The meeting with the women of Jerusalem that gives us the eighth Station is mentioned only by Luke. If he is the evangelist most concerned with conveying compassion and mercy to his readers, then this episode serves that aim. Even in the midst of his own ordeal, Jesus takes the time to address others in distress.
The women also have something to tell us about mourning, as James Crampsey SJ suggests – as much as by what they don’t do as what they do: ‘They don’t accompany him to the cross, so they do not allow the name written there to take root in their hearts and minds.’ And, as he goes on to observe, that naming within our hearts of one for whom we grieve is what enables remembrance to be a powerful and positive process.
But the women are primarily identified as the recipients of a caution from Jesus: ‘do not weep for me, but weep for yourselves and for your children. For the days are surely coming when they will say, “Blessed are the barren, and the wombs that never bore, and the breasts that never nursed.”’ (Luke 23:28-30) Modern ears might prick up at the imagery that Jesus employs here. One can easily imagine the outcry today if a stark warning of a bleak and desperate future was delivered using the vocabulary of women’s reproductive choices. Jesus’s final words to the women, too – ‘For if they do this when the wood is green, what will happen when it is dry?’ – also carry overtones now of an ecological crisis, in which the dwindling fruitfulness that Jesus uses metaphorically is coming to pass.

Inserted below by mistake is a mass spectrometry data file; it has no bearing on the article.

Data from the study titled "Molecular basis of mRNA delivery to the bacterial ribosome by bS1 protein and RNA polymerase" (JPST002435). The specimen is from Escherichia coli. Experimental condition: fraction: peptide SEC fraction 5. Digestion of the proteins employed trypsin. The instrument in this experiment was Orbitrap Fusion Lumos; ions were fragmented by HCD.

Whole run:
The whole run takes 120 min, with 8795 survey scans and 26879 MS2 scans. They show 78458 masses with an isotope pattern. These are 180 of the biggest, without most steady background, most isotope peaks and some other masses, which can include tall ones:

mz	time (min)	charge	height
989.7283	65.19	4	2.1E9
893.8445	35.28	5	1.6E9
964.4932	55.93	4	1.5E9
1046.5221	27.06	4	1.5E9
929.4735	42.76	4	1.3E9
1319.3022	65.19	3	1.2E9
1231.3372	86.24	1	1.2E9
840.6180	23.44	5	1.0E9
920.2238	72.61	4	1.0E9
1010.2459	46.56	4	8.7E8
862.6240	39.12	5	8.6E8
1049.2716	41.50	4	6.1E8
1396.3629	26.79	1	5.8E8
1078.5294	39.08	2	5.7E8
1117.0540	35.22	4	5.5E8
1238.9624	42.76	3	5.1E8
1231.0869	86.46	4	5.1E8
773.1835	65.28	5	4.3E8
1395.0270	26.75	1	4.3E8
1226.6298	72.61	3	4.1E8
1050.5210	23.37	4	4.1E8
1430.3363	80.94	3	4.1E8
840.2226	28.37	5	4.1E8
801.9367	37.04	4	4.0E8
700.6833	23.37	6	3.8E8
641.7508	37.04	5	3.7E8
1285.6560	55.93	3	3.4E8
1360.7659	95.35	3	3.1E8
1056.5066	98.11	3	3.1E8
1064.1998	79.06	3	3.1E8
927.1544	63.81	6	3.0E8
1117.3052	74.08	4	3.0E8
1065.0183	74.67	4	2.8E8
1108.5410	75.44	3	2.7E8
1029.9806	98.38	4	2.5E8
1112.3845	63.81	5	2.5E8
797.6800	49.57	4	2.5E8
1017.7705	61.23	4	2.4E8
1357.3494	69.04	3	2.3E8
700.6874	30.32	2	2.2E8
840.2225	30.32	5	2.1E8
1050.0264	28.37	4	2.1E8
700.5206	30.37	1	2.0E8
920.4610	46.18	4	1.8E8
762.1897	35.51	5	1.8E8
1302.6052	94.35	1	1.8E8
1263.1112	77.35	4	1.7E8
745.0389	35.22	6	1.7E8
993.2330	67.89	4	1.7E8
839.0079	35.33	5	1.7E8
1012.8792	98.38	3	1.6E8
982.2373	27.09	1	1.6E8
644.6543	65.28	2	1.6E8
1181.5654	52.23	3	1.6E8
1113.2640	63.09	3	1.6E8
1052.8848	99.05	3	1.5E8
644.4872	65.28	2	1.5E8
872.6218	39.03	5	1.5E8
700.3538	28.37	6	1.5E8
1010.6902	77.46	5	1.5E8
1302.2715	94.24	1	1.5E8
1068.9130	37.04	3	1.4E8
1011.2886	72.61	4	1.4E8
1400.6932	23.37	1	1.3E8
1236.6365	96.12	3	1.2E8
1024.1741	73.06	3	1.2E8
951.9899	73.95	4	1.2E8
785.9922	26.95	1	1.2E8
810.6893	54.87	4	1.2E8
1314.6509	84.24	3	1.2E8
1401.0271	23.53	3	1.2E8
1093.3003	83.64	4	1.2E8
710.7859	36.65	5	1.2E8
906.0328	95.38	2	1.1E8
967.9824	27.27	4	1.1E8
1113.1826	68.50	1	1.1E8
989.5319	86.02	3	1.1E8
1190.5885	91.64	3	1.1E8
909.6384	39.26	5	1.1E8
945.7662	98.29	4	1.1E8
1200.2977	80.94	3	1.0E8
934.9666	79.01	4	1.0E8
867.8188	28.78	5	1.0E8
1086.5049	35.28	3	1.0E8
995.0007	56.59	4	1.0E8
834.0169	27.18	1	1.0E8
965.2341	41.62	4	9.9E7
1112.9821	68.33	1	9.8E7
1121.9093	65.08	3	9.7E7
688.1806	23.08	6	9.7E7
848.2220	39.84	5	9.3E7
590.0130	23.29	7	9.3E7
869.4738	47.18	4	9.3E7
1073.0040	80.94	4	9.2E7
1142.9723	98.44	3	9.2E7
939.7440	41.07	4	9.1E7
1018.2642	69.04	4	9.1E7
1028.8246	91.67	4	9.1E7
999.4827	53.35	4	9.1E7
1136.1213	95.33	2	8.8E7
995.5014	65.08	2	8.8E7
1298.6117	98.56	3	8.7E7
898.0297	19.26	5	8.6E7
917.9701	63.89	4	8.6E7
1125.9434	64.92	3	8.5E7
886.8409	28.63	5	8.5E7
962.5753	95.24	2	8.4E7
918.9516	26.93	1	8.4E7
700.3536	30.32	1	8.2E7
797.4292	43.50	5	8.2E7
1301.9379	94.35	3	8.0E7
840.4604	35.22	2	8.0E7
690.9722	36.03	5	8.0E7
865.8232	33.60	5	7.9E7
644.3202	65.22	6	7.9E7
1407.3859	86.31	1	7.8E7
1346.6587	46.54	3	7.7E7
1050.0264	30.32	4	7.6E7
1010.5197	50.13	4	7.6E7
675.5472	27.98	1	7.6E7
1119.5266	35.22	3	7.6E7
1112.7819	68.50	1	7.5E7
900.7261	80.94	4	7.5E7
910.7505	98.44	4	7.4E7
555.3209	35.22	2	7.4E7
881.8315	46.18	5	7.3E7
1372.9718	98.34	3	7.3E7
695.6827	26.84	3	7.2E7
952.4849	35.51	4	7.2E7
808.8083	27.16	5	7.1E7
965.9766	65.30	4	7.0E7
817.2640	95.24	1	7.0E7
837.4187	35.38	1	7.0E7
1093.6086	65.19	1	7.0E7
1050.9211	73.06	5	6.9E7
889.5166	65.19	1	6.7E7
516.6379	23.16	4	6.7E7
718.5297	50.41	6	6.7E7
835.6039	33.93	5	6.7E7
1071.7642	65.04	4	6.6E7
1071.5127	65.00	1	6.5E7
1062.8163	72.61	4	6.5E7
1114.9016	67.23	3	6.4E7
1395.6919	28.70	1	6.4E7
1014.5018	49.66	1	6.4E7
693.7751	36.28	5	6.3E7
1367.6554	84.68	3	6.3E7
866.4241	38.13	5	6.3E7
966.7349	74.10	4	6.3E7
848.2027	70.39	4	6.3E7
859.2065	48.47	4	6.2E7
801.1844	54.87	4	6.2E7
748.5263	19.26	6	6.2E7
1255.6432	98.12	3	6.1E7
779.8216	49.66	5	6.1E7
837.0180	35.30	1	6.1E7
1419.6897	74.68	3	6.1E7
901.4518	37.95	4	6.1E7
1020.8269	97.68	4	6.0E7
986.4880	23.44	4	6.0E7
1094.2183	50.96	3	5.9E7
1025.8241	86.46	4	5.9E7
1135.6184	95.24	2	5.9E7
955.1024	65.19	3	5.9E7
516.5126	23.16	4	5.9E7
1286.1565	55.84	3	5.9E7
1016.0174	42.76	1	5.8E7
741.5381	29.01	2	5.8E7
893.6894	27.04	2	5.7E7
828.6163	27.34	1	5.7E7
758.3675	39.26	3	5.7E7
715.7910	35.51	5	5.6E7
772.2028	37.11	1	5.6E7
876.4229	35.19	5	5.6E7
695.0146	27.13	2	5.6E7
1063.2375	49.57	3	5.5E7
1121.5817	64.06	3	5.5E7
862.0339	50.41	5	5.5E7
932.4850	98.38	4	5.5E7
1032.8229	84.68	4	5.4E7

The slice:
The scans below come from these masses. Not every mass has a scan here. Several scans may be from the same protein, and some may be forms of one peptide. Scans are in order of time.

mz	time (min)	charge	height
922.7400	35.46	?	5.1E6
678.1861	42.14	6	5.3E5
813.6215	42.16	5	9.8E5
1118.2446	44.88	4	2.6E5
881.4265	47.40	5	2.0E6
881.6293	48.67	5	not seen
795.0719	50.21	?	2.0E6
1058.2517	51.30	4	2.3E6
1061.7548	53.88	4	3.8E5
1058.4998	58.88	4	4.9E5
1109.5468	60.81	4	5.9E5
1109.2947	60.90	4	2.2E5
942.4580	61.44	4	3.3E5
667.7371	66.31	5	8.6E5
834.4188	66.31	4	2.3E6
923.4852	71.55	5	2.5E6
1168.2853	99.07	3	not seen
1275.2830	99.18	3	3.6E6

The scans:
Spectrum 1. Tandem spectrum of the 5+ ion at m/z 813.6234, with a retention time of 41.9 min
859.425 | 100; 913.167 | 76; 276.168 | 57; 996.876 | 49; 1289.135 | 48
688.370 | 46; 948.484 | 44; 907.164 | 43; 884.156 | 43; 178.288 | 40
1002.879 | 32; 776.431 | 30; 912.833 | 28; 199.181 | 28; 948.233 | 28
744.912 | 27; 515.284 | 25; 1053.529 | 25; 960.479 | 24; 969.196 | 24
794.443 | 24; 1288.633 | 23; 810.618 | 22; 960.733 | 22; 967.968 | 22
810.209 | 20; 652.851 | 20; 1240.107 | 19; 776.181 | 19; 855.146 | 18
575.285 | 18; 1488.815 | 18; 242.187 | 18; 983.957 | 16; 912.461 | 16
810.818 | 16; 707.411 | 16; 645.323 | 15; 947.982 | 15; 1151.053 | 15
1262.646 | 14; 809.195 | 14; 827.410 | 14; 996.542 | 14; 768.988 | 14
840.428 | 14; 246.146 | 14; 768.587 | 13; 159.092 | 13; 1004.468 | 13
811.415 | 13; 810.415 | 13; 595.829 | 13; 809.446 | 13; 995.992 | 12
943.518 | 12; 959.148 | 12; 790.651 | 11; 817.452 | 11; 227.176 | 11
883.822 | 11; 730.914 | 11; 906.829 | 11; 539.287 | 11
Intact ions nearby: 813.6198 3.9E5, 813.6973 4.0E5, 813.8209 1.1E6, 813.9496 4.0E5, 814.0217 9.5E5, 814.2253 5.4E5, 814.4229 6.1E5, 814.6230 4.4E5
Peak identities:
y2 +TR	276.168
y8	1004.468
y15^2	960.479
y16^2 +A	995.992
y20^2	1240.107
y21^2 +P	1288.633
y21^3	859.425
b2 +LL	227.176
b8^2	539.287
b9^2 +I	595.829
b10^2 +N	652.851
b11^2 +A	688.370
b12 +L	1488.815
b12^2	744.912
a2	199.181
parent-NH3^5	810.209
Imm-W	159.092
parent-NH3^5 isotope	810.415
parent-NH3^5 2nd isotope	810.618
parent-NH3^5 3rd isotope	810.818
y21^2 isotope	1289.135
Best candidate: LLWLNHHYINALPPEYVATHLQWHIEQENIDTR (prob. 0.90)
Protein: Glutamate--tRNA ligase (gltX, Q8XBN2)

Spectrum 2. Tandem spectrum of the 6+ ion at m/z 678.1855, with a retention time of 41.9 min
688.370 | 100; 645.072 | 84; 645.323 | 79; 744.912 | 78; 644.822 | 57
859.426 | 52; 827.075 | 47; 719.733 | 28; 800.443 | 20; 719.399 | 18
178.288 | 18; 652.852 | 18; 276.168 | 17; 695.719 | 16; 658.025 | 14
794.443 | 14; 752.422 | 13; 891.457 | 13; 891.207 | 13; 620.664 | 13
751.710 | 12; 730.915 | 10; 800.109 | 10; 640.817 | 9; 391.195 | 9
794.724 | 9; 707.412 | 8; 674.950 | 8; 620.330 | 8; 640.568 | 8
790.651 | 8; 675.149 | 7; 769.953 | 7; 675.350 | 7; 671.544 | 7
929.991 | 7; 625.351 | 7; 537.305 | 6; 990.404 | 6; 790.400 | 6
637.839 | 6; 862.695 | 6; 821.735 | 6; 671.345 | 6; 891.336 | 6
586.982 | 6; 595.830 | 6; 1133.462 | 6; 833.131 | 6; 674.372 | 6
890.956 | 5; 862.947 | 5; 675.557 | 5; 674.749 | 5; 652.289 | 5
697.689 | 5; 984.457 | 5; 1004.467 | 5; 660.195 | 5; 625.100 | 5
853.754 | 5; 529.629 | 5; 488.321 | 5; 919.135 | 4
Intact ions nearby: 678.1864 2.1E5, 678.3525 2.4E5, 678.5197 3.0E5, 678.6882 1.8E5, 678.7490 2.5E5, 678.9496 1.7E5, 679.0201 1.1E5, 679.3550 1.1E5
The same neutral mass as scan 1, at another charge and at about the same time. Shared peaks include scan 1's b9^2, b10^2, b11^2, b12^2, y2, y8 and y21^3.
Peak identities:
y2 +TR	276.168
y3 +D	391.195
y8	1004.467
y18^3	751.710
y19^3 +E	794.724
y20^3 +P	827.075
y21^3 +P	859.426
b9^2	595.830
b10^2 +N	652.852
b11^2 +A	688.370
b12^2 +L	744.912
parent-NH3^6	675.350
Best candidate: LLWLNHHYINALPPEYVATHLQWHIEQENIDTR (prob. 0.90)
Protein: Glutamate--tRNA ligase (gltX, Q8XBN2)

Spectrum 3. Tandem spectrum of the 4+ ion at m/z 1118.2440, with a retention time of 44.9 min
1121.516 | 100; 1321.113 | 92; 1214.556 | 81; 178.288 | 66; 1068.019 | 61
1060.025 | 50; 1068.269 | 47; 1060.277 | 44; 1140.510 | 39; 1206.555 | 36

And of course Jesus utters these words under the burden of a cross of wood – a bare, lifeless symbol of the future ‘dry’ conditions of the destruction of Jerusalem. ‘You chose the natural timber/ to die on – that the natural/ Man should be saved.’ So wrote the poet R.S. Thomas, before continuing to ask Christ how salvation for ‘the astronauts/ venturing in their air-conditioned/ capsules’ would be achieved.[i]
Today, many of us tend to place more value on air-conditioned capsules than on timber. We so often instrumentalise the ‘natural’, the created world, in order to pursue our ‘ventures’ in technology, business, science that the latter now dominate the former, as Pope Francis observes in Laudato si’.[ii] Thomas seems to speak to this concern at the end of his poem: he worries whether there will exist ‘a garden for the Judas/ of the future to make his way through/ to give you his irradiated kiss’. This reads now as a prescient call for the integrated vision of humanity and ecology that was the hallmark of Laudato si’. So when we contemplate Jesus’s words to the women, we might find a new way of hearing them as a warning against abusing the gifts of the created world. If we do not cherish the wood while it is green, what will happen – to our common home and all who inhabit it – when it is dry?
[i] R. S. Thomas, ‘What Then?’, Mass for Hard Times (Bloodaxe Books, 1992).
[ii] Pope Francis, Laudato si’ (2014), §108.